How do you sum up the importance of Neil Gaiman? I tried when Michael Rabehl at Cinequest asked me to write up some biographical material on Gaiman for their program, which you can find here.
But that was for other people. An author has resonance with each of his readers, and I suspect that for many of his readers, Gaiman’s impact seems almost ineffable.
I read Black Orchid first, finding his and Dave McKean’s take on the DC Universe disturbing and fun, certainly in keeping with what Alan Moore had done on Swamp Thing. Then came The Sandman, a comic I had to occasionally read out loud to my roommates, because the writing was just so good.
I was sad when that ended, but also understood what Gaiman taught comics readership — every story ends, even while it’s endless.
Then came much more work — Good Omens, Death: The High Cost of Living, Neverwhere, Stardust and on and on… work with a sense of whimsy, of darkness, and yet always, ALWAYS, of hope.
In the 21st Century, he has branched out to many media (including an upcoming videogame), and there I find his mind just as equally adept. Mirrormask, Coraline, even Beowulf — they all contain glimpses of this thing I can’t quite grasp but pulls me in every time I get invited. It’s something about the unconscious, about the power of story, about binding us all together. In whimsy, in darkness, and hope.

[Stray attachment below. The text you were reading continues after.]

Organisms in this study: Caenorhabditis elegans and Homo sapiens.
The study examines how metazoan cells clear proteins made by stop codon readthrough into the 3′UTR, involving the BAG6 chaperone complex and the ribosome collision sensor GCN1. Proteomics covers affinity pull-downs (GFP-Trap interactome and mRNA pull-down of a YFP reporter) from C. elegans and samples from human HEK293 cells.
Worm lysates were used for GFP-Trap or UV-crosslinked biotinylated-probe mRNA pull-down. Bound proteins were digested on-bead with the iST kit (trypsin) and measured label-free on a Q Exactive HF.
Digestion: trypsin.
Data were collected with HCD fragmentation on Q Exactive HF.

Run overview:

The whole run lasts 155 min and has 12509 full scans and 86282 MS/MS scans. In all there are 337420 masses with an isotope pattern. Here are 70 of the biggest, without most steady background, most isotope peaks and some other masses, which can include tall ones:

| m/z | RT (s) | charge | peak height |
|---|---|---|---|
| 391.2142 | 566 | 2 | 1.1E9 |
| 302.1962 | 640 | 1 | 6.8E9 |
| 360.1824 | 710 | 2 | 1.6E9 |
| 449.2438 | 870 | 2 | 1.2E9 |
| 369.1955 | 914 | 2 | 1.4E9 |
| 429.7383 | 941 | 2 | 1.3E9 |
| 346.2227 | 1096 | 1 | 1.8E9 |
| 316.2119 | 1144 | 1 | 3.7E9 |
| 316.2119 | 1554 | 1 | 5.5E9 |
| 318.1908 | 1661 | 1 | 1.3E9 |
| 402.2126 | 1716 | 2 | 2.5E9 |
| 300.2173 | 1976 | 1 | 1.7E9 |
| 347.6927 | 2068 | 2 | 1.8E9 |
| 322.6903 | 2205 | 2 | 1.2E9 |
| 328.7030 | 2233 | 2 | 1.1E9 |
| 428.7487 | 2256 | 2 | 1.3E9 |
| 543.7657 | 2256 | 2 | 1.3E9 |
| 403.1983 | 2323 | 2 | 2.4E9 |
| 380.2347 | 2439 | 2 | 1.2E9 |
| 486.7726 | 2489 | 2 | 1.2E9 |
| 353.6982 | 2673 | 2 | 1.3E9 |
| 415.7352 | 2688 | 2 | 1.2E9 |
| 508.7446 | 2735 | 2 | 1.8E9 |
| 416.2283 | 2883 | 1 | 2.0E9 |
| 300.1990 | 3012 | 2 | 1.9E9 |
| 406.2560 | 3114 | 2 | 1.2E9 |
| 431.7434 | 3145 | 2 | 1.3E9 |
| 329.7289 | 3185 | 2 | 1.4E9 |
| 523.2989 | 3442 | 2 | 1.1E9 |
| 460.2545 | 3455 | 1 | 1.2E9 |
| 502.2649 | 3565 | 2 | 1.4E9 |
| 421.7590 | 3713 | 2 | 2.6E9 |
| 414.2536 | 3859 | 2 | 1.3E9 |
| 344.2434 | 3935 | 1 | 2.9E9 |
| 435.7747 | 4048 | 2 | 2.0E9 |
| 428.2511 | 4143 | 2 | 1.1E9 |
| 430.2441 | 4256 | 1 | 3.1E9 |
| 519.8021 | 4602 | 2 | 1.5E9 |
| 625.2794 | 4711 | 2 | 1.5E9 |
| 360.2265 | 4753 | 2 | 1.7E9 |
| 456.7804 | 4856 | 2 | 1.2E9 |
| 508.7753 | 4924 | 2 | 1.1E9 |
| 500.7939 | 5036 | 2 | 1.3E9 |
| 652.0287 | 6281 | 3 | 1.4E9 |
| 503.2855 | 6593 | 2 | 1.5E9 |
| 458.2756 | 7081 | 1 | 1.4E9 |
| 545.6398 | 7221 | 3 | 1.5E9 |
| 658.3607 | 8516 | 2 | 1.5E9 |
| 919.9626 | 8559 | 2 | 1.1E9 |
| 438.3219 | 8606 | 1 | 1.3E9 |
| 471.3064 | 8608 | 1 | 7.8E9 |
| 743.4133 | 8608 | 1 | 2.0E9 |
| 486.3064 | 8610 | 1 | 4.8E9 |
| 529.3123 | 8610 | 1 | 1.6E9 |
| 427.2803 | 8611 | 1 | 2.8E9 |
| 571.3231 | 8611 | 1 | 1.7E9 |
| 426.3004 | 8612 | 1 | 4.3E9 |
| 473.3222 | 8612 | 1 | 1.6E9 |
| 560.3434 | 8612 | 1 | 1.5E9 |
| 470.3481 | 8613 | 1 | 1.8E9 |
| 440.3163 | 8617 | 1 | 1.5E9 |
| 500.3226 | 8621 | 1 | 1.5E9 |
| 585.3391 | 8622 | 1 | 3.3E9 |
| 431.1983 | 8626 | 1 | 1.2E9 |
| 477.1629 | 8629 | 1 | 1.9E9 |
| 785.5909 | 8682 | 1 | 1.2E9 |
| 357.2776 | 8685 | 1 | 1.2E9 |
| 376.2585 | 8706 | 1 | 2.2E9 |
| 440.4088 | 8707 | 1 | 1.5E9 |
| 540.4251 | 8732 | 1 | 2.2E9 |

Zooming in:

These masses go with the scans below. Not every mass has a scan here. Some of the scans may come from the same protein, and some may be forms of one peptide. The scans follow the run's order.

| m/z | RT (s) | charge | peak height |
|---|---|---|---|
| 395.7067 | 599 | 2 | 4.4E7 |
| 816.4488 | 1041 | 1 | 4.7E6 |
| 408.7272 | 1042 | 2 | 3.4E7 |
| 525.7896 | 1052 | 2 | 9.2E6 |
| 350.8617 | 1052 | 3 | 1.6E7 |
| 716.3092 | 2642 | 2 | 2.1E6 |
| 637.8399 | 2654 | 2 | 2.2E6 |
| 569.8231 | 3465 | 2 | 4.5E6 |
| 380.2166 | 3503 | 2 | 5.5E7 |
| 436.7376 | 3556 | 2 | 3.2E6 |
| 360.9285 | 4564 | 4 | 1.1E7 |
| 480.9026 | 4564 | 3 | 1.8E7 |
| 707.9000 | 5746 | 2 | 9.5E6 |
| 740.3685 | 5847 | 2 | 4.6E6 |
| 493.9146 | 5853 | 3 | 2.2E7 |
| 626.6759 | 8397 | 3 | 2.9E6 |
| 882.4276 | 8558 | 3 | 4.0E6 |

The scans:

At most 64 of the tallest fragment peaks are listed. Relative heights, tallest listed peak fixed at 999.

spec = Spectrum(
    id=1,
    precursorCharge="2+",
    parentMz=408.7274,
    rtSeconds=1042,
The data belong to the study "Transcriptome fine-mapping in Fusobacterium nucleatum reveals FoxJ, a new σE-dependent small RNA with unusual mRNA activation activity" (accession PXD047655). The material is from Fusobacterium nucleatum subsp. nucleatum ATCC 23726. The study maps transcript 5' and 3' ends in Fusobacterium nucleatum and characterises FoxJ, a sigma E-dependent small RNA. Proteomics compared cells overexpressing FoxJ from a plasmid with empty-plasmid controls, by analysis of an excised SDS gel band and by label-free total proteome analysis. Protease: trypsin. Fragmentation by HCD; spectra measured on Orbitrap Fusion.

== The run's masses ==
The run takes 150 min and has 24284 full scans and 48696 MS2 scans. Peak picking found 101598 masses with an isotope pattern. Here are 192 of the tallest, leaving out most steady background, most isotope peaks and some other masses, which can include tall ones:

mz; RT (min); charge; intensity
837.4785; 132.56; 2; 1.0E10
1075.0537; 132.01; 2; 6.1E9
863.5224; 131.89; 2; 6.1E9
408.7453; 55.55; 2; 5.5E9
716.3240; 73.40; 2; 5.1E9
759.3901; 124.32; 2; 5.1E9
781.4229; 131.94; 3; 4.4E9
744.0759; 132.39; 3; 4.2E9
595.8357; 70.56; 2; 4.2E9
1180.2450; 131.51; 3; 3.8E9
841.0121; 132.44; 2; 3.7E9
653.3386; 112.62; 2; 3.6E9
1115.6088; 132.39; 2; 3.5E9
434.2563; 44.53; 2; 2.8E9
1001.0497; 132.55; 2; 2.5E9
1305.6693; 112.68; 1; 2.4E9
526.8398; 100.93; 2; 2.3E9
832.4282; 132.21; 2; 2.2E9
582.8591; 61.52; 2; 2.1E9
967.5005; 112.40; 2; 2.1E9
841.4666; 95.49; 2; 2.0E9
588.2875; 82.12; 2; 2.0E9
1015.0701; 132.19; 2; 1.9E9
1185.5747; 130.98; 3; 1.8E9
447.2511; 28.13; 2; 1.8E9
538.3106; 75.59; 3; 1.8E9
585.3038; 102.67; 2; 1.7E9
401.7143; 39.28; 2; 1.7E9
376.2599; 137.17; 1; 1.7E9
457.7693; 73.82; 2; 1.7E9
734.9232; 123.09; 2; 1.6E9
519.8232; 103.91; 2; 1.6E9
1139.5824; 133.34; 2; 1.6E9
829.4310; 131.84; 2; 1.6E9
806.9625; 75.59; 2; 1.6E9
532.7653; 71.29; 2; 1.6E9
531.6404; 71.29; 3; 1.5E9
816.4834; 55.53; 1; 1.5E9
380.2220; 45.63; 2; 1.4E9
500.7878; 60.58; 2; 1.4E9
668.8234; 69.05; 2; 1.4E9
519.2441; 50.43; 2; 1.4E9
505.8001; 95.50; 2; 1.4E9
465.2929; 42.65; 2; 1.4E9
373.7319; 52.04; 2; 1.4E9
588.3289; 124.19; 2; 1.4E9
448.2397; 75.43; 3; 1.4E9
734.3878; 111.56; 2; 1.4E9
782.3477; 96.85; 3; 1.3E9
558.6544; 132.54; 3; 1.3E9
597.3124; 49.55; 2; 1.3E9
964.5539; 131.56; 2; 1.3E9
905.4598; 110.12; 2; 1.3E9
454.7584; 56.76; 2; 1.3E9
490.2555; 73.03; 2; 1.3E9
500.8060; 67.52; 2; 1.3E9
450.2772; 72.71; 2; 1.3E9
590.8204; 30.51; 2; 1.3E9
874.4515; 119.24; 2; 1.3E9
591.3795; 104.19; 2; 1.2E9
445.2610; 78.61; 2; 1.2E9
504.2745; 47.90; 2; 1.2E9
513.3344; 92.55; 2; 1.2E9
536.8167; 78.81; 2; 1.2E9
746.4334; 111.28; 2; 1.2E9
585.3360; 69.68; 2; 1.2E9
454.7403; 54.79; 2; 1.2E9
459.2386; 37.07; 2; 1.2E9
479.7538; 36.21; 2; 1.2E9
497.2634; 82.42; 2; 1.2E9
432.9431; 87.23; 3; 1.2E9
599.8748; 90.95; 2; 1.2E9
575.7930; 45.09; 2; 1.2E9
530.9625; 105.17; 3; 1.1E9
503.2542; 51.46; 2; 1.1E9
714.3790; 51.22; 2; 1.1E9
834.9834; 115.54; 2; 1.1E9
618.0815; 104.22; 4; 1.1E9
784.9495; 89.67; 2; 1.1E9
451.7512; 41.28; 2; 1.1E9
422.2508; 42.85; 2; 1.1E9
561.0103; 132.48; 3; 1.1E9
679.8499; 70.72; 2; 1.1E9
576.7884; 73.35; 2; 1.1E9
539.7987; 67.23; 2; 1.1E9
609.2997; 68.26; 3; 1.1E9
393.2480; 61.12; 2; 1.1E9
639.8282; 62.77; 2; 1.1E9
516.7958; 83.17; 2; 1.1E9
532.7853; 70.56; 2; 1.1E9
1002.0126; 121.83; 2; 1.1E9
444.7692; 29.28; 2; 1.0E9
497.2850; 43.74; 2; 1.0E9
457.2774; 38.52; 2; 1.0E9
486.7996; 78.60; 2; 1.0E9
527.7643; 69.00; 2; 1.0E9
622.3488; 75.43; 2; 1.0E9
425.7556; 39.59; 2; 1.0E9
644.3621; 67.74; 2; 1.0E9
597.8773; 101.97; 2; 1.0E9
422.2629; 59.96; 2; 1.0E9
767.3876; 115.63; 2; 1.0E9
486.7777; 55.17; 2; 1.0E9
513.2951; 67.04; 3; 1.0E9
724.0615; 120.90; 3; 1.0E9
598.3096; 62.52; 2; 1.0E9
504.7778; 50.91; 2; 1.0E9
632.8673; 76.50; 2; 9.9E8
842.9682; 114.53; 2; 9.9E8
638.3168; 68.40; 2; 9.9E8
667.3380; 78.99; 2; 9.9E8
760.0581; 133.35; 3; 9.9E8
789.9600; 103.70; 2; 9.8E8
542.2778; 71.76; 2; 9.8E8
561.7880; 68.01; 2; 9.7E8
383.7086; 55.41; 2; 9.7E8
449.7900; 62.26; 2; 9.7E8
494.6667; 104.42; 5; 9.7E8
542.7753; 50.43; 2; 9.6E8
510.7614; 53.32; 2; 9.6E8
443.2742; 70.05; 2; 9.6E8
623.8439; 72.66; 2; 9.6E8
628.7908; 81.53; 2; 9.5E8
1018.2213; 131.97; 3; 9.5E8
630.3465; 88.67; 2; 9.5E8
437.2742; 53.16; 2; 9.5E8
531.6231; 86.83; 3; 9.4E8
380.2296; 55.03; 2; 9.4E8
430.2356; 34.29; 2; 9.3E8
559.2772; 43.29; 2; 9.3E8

So to get the chance to sit down with him… well, with that kind of build-up, a person would be understandably nervous. But Gaiman is kind and gracious and understands that you’re here to talk about him but you get the feeling that he’d be happier to talk about anybody else, to draw connections and point out how we are all equally, wonderfully, in this together.
After charming the audience at Cinequest, Neil came backstage to a temporary “set” for interviews, and had something original and interesting to say to everyone that got a chance to sit in the chair across from him.
This is our story.
Derek McCaw: You’re here receiving the Cinequest Maverick Spirit Award. And on stage, you said that finally, you feel like you have a body of work worth honoring, that you no longer feel like a fraud. It reminded me of something Alan Moore once said, that in our culture young men get called genius after only one work. Could you reflect upon that, about finally feeling like it’s okay to be acknowledged and given an award?
Neil Gaiman: I still don’t feel like a genius. I’ve known a few real geniuses in my life, not many — Douglas Adams, for example. And I look at those guys and… they think differently. I just make up stories.
But I think that’s very true. We do tend to turn around when you’ve done something clever and say “look at you! You’ve done something clever!”
When I was writing Sandman, the total was like 18 Eisner Awards, plus the World Fantasy Award for an episode of Sandman which was the first Fantasy Award that had gone to a comic. And they changed the rules the next morning to make sure that it could never happen again. Which made it even cooler, not less cool.